Pope Francis Takes Stance on Climate Change: “For the care of Creation”

In June, Pope Francis sent a 184-page encyclical to all bishops of the Roman Catholic Church. In it, he bridges the gap between science and religion, highlighting the importance of acting immediately on climate change. The letter draws not only on scientific evidence, but encourages a worldwide shift in moral values in order to combat global warming. You can read the letter yourself here.

A Prayer for the Environment

With the publishing of Pope Francis ’ encyclical last June, the Vatican has taken its first ever stance on climate change: essentially, that climate change is a global reality—one that we must act on immediately in order to preserve the safety of future generations.
Climate change, according to the Pope, is

“the principle challenge facing humanity today.”

The letter expresses the Pope’s concerns regarding the myriad of health risks that humanity faces on a daily basis due to global warming—especially the harm that pollution has been increasingly causing every day, resulting in

“millions of premature deaths.”

Fighting Climate Change is Our Moral Duty

While the Pope does draw from much scientific evidence to explain the hard evidence of climate change on a global scale—pointing to rising sea levels, toxic air pollution and the endangerment of thousands of species due to human intervention, to name a few—he claims that a shift in our moral understanding is the key component to winning the fight against climate change.

The encyclical states that the introduction of new technology as a way to combat global warming has proved to be ineffective overall. Instead, Pope Francis claims that the challenge of combating climate change isn’t about finding the right technology to do the job, but about accepting full responsibility for the environment’s poor shape, and taking the right steps to start actively helping to fix it. According to the Pope, climate change is something that all of us are equally responsible for, and is a fight that we are all morally obligated to participate in.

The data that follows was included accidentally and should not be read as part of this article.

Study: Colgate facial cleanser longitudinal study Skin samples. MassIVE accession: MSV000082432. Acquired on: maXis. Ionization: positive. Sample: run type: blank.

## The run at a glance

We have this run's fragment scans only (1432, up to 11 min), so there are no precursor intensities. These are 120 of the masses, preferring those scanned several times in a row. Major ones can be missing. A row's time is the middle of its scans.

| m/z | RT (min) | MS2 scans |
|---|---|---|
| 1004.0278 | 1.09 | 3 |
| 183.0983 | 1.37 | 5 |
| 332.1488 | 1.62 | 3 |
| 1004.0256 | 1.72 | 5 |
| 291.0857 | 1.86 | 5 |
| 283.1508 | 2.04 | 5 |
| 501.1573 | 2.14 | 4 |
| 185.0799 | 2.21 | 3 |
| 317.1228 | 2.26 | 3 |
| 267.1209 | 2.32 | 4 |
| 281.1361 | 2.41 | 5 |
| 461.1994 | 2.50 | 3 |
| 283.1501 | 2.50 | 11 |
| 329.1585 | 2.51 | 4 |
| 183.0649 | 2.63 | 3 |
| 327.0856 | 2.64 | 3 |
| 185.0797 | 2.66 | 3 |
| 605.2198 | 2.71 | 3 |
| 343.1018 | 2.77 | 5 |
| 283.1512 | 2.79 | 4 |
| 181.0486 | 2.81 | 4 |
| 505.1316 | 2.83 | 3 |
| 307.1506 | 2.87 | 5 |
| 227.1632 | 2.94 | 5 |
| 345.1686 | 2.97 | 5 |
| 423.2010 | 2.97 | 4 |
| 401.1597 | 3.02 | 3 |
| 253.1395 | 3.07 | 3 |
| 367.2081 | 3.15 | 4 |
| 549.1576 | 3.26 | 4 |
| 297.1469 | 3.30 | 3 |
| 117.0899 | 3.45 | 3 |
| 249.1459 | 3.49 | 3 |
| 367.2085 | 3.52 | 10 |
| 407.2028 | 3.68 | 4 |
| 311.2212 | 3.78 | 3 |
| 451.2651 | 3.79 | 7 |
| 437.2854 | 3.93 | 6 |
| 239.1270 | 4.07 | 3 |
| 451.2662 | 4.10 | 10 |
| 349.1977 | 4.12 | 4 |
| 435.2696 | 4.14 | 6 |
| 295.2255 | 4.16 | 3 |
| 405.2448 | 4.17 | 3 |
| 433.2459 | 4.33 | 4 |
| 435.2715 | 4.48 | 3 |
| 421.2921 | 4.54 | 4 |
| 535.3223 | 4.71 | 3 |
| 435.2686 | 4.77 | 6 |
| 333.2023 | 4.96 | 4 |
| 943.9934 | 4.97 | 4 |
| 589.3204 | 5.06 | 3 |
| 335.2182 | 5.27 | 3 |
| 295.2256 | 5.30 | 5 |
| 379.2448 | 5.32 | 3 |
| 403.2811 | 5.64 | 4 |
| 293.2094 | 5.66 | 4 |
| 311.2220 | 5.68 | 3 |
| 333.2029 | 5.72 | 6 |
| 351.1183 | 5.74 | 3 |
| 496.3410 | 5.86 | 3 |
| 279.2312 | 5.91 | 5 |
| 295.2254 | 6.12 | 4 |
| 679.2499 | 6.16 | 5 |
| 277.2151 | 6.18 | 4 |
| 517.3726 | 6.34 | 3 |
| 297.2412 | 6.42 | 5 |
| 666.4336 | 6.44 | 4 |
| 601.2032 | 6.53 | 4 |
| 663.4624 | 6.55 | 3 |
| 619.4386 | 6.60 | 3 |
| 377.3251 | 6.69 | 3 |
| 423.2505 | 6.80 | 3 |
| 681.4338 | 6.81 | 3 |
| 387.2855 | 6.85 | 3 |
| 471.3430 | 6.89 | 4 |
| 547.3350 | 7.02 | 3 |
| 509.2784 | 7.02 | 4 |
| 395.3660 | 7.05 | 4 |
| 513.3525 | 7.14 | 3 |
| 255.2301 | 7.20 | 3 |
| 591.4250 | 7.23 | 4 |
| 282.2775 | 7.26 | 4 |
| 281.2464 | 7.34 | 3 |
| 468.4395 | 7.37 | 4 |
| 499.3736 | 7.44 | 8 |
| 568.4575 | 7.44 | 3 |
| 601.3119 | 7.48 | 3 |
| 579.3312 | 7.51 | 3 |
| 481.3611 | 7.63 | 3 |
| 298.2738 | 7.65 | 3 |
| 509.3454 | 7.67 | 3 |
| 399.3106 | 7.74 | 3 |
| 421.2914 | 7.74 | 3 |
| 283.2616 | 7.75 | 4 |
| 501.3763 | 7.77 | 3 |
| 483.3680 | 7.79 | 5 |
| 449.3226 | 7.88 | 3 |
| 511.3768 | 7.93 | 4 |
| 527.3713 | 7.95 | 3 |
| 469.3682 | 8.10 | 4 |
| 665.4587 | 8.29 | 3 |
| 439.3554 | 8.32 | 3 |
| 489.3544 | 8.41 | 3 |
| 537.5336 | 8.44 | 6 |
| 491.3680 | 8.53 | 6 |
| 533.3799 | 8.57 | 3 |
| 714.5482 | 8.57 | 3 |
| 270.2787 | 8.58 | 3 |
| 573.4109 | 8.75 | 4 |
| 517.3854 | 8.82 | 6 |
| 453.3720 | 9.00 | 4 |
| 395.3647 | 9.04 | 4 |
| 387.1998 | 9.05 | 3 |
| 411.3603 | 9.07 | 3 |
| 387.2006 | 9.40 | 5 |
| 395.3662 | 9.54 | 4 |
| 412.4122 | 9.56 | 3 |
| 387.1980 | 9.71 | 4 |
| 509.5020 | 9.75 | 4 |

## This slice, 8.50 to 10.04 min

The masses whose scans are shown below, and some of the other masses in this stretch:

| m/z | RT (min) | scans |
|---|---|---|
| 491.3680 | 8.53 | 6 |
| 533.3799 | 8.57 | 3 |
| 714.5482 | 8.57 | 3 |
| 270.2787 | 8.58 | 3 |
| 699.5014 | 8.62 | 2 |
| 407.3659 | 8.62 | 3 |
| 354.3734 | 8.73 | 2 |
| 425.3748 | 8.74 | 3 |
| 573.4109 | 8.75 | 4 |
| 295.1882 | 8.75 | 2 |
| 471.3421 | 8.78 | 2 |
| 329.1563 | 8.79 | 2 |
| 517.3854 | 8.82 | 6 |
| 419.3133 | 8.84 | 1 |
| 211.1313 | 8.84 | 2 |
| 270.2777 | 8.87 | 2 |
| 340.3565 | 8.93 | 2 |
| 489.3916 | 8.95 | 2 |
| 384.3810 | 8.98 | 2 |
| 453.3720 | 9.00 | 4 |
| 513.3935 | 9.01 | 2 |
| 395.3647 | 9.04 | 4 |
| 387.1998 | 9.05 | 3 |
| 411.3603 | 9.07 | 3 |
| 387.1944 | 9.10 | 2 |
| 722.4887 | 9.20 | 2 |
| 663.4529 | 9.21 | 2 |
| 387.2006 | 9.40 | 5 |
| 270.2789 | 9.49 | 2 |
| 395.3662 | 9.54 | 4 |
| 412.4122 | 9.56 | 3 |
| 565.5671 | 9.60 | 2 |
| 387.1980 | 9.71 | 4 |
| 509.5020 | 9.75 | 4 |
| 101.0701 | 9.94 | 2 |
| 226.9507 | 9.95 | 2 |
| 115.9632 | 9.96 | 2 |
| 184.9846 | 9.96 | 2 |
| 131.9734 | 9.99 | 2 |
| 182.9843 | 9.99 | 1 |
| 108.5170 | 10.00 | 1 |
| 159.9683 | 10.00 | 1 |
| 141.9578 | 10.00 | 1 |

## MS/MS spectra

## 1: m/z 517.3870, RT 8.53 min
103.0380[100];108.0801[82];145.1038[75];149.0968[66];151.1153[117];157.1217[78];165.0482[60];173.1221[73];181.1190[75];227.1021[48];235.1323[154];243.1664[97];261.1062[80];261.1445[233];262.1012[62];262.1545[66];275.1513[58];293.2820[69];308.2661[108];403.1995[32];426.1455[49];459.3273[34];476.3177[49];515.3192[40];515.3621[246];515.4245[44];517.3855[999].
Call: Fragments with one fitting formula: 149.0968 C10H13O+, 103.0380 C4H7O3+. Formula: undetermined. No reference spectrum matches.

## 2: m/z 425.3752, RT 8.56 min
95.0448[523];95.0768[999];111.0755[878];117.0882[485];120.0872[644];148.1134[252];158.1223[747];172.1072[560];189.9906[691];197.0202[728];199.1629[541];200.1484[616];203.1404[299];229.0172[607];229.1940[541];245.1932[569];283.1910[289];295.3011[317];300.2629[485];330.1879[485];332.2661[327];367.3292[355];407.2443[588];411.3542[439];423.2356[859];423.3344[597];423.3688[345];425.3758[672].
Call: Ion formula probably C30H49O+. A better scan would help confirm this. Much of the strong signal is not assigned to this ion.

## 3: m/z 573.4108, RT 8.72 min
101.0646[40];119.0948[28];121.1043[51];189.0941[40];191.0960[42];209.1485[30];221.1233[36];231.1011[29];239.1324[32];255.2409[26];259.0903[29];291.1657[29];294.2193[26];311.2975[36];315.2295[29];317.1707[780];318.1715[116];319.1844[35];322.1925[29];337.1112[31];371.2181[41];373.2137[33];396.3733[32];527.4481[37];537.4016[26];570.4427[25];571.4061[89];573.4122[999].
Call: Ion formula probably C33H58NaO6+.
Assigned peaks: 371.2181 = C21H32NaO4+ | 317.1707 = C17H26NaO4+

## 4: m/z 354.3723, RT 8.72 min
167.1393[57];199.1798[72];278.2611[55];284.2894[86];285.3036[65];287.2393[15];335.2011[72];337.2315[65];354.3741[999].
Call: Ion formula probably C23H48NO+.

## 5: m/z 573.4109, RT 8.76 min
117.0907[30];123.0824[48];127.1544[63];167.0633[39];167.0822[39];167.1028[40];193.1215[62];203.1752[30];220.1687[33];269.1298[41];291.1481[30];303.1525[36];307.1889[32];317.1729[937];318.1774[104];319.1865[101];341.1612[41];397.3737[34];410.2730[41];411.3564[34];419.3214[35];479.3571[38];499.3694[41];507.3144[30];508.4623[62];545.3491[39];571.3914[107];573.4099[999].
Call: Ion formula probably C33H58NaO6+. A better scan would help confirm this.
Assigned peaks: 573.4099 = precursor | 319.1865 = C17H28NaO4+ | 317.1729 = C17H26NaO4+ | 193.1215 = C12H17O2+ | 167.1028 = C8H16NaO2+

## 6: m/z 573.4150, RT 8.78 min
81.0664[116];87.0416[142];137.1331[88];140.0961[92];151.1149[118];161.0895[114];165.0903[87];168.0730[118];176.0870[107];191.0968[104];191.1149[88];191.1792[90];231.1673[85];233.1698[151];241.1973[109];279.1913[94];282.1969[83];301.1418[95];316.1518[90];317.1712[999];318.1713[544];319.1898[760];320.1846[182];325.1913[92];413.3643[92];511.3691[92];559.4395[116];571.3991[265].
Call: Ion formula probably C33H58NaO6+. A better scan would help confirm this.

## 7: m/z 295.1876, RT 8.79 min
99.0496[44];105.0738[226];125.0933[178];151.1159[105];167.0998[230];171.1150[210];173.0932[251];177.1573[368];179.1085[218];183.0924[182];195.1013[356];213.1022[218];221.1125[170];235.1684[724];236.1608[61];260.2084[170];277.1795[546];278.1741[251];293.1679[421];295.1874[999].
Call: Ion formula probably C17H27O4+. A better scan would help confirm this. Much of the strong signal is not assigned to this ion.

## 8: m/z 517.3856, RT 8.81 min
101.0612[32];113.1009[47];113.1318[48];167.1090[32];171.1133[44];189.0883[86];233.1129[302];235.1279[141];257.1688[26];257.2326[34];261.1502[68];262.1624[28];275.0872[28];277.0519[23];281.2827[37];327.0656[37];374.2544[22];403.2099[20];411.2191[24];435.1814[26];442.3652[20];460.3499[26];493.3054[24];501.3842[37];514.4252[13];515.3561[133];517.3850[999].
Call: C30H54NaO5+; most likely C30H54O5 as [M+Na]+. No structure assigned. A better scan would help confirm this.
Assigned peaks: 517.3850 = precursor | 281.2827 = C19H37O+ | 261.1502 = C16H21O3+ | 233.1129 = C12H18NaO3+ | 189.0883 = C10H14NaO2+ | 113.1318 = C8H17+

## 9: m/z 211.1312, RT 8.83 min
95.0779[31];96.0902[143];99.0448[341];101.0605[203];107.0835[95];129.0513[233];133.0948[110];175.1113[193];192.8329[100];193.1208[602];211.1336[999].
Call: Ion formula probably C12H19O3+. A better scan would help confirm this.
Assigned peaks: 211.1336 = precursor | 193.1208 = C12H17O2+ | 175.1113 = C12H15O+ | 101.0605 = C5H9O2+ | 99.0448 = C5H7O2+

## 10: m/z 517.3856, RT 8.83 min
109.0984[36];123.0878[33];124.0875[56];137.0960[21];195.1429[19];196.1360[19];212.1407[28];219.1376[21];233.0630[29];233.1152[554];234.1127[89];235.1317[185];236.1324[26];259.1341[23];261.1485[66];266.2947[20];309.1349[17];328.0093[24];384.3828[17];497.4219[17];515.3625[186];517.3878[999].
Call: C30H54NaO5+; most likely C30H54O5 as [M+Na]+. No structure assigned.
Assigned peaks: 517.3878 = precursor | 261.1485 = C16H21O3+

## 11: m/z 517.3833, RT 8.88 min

According to Katharine Hayhoe of the Climate Science Research Center at Texas Tech University, this virtually untouched argument against climate change from a spiritual and moral standpoint may help encourage more people to fight against global warming than all of the scientific data discussed at length in the last 30 years. The shift from explaining cold and overused scientific data to further the argument against climate change to one that explores the inner self and its relation to the worldwide disaster is something that could gain much political and social traction.

A Prayer for the Environment

Pope Francis has already started to take his own advice, calling for an international environmental treaty from the United Nations—a plan he is eager to present to the UN himself upon his visit of the US in September. Hopefully, the UN climate talks in Paris this upcoming December will prove to be less lackluster than usual, as most politicians are yet to take environmental issues very seriously.

This is part of a five-day visit to the US, during which he will visit three cities: New York, Philadelphia, and Washington DC. He is first scheduled to visit Philadelphia, where he will attend the World Meeting of Families, and is expected to host mass. He also plans to meet and talk to President Obama and Congress in Washington DC, and visit the 9/11 memorial in New York City, before presenting his plan for climate change to world leaders at the UN. You can see the Pope’s travel schedule here.

Pope Francis has announced September 1st to be a day dedicated to praying for the environment—or as he puts it,

“for the care of Creation.”

Atmoph gleams with an environmentally beautiful world: